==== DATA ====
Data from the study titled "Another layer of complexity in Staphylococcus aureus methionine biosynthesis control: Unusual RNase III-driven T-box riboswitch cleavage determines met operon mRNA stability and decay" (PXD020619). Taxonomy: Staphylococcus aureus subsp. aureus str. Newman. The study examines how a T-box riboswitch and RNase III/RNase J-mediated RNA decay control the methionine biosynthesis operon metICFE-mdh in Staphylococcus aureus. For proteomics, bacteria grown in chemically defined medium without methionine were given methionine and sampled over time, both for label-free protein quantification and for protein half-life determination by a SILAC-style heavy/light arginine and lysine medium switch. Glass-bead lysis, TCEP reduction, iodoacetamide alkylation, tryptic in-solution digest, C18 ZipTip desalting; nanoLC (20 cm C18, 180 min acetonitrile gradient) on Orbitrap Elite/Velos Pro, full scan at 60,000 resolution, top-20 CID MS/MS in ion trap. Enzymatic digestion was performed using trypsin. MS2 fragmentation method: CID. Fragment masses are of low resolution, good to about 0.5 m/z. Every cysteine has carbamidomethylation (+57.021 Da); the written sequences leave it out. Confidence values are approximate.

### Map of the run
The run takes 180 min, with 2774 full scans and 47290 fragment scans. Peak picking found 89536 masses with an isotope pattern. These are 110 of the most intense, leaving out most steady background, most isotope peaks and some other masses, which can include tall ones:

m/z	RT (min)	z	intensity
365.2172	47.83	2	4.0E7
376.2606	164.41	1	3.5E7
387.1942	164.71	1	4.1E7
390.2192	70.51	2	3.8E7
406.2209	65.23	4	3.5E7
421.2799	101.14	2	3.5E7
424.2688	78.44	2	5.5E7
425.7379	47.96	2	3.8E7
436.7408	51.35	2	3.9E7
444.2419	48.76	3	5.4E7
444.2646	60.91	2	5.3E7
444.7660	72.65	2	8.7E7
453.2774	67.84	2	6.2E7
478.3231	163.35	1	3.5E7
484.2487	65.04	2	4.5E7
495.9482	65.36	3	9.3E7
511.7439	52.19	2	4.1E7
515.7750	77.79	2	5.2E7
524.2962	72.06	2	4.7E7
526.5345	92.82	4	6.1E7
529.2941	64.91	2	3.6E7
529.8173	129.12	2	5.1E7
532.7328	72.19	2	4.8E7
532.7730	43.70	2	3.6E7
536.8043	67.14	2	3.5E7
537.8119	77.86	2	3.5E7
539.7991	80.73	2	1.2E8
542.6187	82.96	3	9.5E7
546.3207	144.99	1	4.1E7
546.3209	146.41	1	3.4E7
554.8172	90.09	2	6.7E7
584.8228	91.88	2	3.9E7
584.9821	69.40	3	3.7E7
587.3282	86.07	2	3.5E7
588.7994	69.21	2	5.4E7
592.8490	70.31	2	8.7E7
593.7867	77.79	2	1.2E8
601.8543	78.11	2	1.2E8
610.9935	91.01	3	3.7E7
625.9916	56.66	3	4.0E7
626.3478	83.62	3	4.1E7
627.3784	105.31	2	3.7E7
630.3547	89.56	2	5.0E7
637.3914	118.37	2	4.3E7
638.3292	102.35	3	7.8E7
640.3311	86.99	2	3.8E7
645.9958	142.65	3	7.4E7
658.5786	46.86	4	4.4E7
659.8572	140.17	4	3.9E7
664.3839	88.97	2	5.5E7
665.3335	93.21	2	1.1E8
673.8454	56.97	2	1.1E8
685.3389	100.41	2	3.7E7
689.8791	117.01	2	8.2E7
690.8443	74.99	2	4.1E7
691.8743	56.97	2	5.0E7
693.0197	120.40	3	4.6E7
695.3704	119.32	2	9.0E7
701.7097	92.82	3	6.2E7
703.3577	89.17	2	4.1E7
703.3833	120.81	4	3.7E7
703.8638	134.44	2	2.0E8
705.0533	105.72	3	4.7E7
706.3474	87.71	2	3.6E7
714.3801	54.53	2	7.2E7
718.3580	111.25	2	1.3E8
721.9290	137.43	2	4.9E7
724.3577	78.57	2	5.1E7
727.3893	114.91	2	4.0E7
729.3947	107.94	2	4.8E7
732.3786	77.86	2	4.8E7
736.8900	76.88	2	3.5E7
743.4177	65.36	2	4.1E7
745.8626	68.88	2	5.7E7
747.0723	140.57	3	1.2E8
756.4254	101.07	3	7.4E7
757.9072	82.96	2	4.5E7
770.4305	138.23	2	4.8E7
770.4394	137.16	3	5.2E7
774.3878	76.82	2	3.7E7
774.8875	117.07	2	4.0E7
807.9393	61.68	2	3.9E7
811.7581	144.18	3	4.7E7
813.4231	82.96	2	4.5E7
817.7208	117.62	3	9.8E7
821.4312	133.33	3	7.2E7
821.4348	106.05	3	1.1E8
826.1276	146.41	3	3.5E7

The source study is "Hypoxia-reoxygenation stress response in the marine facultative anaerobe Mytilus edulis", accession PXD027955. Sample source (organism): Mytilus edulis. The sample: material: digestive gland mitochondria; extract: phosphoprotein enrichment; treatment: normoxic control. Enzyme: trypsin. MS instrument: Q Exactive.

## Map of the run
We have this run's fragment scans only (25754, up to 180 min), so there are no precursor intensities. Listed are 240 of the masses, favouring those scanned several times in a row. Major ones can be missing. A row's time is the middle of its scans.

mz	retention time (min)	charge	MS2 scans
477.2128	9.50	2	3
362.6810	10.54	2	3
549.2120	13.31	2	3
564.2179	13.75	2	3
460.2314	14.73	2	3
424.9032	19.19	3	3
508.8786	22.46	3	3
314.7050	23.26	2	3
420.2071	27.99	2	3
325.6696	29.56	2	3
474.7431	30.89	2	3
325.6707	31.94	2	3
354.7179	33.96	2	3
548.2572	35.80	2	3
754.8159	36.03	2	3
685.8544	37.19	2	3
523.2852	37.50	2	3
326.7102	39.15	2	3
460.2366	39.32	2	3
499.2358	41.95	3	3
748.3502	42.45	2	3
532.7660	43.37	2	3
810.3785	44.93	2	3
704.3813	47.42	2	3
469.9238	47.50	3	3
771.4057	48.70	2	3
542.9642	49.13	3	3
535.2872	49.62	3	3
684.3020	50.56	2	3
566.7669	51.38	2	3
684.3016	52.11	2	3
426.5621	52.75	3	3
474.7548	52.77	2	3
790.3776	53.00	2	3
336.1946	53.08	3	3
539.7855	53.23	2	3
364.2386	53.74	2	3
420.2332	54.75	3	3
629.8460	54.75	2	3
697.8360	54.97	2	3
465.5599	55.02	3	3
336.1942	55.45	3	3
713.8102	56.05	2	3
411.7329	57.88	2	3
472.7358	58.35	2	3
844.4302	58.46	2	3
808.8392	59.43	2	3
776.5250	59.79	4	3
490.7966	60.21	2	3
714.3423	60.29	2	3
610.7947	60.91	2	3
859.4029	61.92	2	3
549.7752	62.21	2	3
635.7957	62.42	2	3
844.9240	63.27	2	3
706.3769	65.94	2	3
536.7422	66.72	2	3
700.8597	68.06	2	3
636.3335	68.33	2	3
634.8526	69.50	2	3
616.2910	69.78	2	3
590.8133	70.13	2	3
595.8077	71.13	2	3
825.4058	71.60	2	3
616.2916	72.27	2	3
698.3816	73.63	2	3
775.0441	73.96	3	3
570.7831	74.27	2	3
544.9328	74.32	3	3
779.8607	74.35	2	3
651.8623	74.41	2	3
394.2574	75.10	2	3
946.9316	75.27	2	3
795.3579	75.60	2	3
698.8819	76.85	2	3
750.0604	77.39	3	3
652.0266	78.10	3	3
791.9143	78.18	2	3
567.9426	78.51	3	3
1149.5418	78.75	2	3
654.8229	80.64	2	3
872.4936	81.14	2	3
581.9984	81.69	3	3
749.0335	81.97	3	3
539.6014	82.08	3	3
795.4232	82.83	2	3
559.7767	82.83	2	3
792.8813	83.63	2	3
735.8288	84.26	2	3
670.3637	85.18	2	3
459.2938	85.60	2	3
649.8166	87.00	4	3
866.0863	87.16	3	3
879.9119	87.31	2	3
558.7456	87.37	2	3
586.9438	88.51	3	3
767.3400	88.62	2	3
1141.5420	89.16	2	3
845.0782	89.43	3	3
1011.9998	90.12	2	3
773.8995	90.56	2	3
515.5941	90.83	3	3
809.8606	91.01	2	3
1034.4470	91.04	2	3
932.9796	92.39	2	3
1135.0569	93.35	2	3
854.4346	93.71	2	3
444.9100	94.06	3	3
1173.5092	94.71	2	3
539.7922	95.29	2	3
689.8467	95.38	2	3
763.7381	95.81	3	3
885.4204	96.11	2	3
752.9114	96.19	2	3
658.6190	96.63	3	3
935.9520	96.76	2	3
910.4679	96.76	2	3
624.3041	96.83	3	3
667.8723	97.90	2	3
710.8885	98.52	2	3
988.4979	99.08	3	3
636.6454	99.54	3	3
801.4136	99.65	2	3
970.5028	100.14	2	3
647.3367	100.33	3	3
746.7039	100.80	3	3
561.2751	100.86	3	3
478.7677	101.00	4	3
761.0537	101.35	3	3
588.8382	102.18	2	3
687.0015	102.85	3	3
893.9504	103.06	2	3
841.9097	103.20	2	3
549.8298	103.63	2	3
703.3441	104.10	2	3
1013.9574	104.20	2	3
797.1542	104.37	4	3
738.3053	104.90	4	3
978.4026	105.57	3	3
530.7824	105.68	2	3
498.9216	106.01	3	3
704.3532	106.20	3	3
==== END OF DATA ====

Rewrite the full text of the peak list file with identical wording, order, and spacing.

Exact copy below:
Data from the study titled "Another layer of complexity in Staphylococcus aureus methionine biosynthesis control: Unusual RNase III-driven T-box riboswitch cleavage determines met operon mRNA stability and decay" (PXD020619). Taxonomy: Staphylococcus aureus subsp. aureus str. Newman. The study examines how a T-box riboswitch and RNase III/RNase J-mediated RNA decay control the methionine biosynthesis operon metICFE-mdh in Staphylococcus aureus. For proteomics, bacteria grown in chemically defined medium without methionine were given methionine and sampled over time, both for label-free protein quantification and for protein half-life determination by a SILAC-style heavy/light arginine and lysine medium switch. Glass-bead lysis, TCEP reduction, iodoacetamide alkylation, tryptic in-solution digest, C18 ZipTip desalting; nanoLC (20 cm C18, 180 min acetonitrile gradient) on Orbitrap Elite/Velos Pro, full scan at 60,000 resolution, top-20 CID MS/MS in ion trap. Enzymatic digestion was performed using trypsin. MS2 fragmentation method: CID. Fragment masses are of low resolution, good to about 0.5 m/z. Every cysteine has carbamidomethylation (+57.021 Da); the written sequences leave it out. Confidence values are approximate.

### Map of the run
The run takes 180 min, with 2774 full scans and 47290 fragment scans. Peak picking found 89536 masses with an isotope pattern. These are 110 of the most intense, leaving out most steady background, most isotope peaks and some other masses, which can include tall ones:

m/z	RT (min)	z	intensity
365.2172	47.83	2	4.0E7
376.2606	164.41	1	3.5E7
387.1942	164.71	1	4.1E7
390.2192	70.51	2	3.8E7
406.2209	65.23	4	3.5E7
421.2799	101.14	2	3.5E7
424.2688	78.44	2	5.5E7
425.7379	47.96	2	3.8E7
436.7408	51.35	2	3.9E7
444.2419	48.76	3	5.4E7
444.2646	60.91	2	5.3E7
444.7660	72.65	2	8.7E7
453.2774	67.84	2	6.2E7
478.3231	163.35	1	3.5E7
484.2487	65.04	2	4.5E7
495.9482	65.36	3	9.3E7
511.7439	52.19	2	4.1E7
515.7750	77.79	2	5.2E7
524.2962	72.06	2	4.7E7
526.5345	92.82	4	6.1E7
529.2941	64.91	2	3.6E7
529.8173	129.12	2	5.1E7
532.7328	72.19	2	4.8E7
532.7730	43.70	2	3.6E7
536.8043	67.14	2	3.5E7
537.8119	77.86	2	3.5E7
539.7991	80.73	2	1.2E8
542.6187	82.96	3	9.5E7
546.3207	144.99	1	4.1E7
546.3209	146.41	1	3.4E7
554.8172	90.09	2	6.7E7
584.8228	91.88	2	3.9E7
584.9821	69.40	3	3.7E7
587.3282	86.07	2	3.5E7
588.7994	69.21	2	5.4E7
592.8490	70.31	2	8.7E7
593.7867	77.79	2	1.2E8
601.8543	78.11	2	1.2E8
610.9935	91.01	3	3.7E7
625.9916	56.66	3	4.0E7
626.3478	83.62	3	4.1E7
627.3784	105.31	2	3.7E7
630.3547	89.56	2	5.0E7
637.3914	118.37	2	4.3E7
638.3292	102.35	3	7.8E7
640.3311	86.99	2	3.8E7
645.9958	142.65	3	7.4E7
658.5786	46.86	4	4.4E7
659.8572	140.17	4	3.9E7
664.3839	88.97	2	5.5E7
665.3335	93.21	2	1.1E8
673.8454	56.97	2	1.1E8
685.3389	100.41	2	3.7E7
689.8791	117.01	2	8.2E7
690.8443	74.99	2	4.1E7
691.8743	56.97	2	5.0E7
693.0197	120.40	3	4.6E7
695.3704	119.32	2	9.0E7
701.7097	92.82	3	6.2E7
703.3577	89.17	2	4.1E7
703.3833	120.81	4	3.7E7
703.8638	134.44	2	2.0E8
705.0533	105.72	3	4.7E7
706.3474	87.71	2	3.6E7
714.3801	54.53	2	7.2E7
718.3580	111.25	2	1.3E8
721.9290	137.43	2	4.9E7
724.3577	78.57	2	5.1E7
727.3893	114.91	2	4.0E7
729.3947	107.94	2	4.8E7
732.3786	77.86	2	4.8E7
736.8900	76.88	2	3.5E7
743.4177	65.36	2	4.1E7
745.8626	68.88	2	5.7E7
747.0723	140.57	3	1.2E8
756.4254	101.07	3	7.4E7
757.9072	82.96	2	4.5E7
770.4305	138.23	2	4.8E7
770.4394	137.16	3	5.2E7
774.3878	76.82	2	3.7E7
774.8875	117.07	2	4.0E7
807.9393	61.68	2	3.9E7
811.7581	144.18	3	4.7E7
813.4231	82.96	2	4.5E7
817.7208	117.62	3	9.8E7
821.4312	133.33	3	7.2E7
821.4348	106.05	3	1.1E8
826.1276	146.41	3	3.5E7

The source study is "Hypoxia-reoxygenation stress response in the marine facultative anaerobe Mytilus edulis", accession PXD027955. Sample source (organism): Mytilus edulis. The sample: material: digestive gland mitochondria; extract: phosphoprotein enrichment; treatment: normoxic control. Enzyme: trypsin. MS instrument: Q Exactive.

## Map of the run
We have this run's fragment scans only (25754, up to 180 min), so there are no precursor intensities. Listed are 240 of the masses, favouring those scanned several times in a row. Major ones can be missing. A row's time is the middle of its scans.

mz	retention time (min)	charge	MS2 scans
477.2128	9.50	2	3
362.6810	10.54	2	3
549.2120	13.31	2	3
564.2179	13.75	2	3
460.2314	14.73	2	3
424.9032	19.19	3	3
508.8786	22.46	3	3
314.7050	23.26	2	3
420.2071	27.99	2	3
325.6696	29.56	2	3
474.7431	30.89	2	3
325.6707	31.94	2	3
354.7179	33.96	2	3
548.2572	35.80	2	3
754.8159	36.03	2	3
685.8544	37.19	2	3
523.2852	37.50	2	3
326.7102	39.15	2	3
460.2366	39.32	2	3
499.2358	41.95	3	3
748.3502	42.45	2	3
532.7660	43.37	2	3
810.3785	44.93	2	3
704.3813	47.42	2	3
469.9238	47.50	3	3
771.4057	48.70	2	3
542.9642	49.13	3	3
535.2872	49.62	3	3
684.3020	50.56	2	3
566.7669	51.38	2	3
684.3016	52.11	2	3
426.5621	52.75	3	3
474.7548	52.77	2	3
790.3776	53.00	2	3
336.1946	53.08	3	3
539.7855	53.23	2	3
364.2386	53.74	2	3
420.2332	54.75	3	3
629.8460	54.75	2	3
697.8360	54.97	2	3
465.5599	55.02	3	3
336.1942	55.45	3	3
713.8102	56.05	2	3
411.7329	57.88	2	3
472.7358	58.35	2	3
844.4302	58.46	2	3
808.8392	59.43	2	3
776.5250	59.79	4	3
490.7966	60.21	2	3
714.3423	60.29	2	3
610.7947	60.91	2	3
859.4029	61.92	2	3
549.7752	62.21	2	3
635.7957	62.42	2	3
844.9240	63.27	2	3
706.3769	65.94	2	3
536.7422	66.72	2	3
700.8597	68.06	2	3
636.3335	68.33	2	3
634.8526	69.50	2	3
616.2910	69.78	2	3
590.8133	70.13	2	3
595.8077	71.13	2	3
825.4058	71.60	2	3
616.2916	72.27	2	3
698.3816	73.63	2	3
775.0441	73.96	3	3
570.7831	74.27	2	3
544.9328	74.32	3	3
779.8607	74.35	2	3
651.8623	74.41	2	3
394.2574	75.10	2	3
946.9316	75.27	2	3
795.3579	75.60	2	3
698.8819	76.85	2	3
750.0604	77.39	3	3
652.0266	78.10	3	3
791.9143	78.18	2	3
567.9426	78.51	3	3
1149.5418	78.75	2	3
654.8229	80.64	2	3
872.4936	81.14	2	3
581.9984	81.69	3	3
749.0335	81.97	3	3
539.6014	82.08	3	3
795.4232	82.83	2	3
559.7767	82.83	2	3
792.8813	83.63	2	3
735.8288	84.26	2	3
670.3637	85.18	2	3
459.2938	85.60	2	3
649.8166	87.00	4	3
866.0863	87.16	3	3
879.9119	87.31	2	3
558.7456	87.37	2	3
586.9438	88.51	3	3
767.3400	88.62	2	3
1141.5420	89.16	2	3
845.0782	89.43	3	3
1011.9998	90.12	2	3
773.8995	90.56	2	3
515.5941	90.83	3	3
809.8606	91.01	2	3
1034.4470	91.04	2	3
932.9796	92.39	2	3
1135.0569	93.35	2	3
854.4346	93.71	2	3
444.9100	94.06	3	3
1173.5092	94.71	2	3
539.7922	95.29	2	3
689.8467	95.38	2	3
763.7381	95.81	3	3
885.4204	96.11	2	3
752.9114	96.19	2	3
658.6190	96.63	3	3
935.9520	96.76	2	3
910.4679	96.76	2	3
624.3041	96.83	3	3
667.8723	97.90	2	3
710.8885	98.52	2	3
988.4979	99.08	3	3
636.6454	99.54	3	3
801.4136	99.65	2	3
970.5028	100.14	2	3
647.3367	100.33	3	3
746.7039	100.80	3	3
561.2751	100.86	3	3
478.7677	101.00	4	3
761.0537	101.35	3	3
588.8382	102.18	2	3
687.0015	102.85	3	3
893.9504	103.06	2	3
841.9097	103.20	2	3
549.8298	103.63	2	3
703.3441	104.10	2	3
1013.9574	104.20	2	3
797.1542	104.37	4	3
738.3053	104.90	4	3
978.4026	105.57	3	3
530.7824	105.68	2	3
498.9216	106.01	3	3
704.3532	106.20	3	3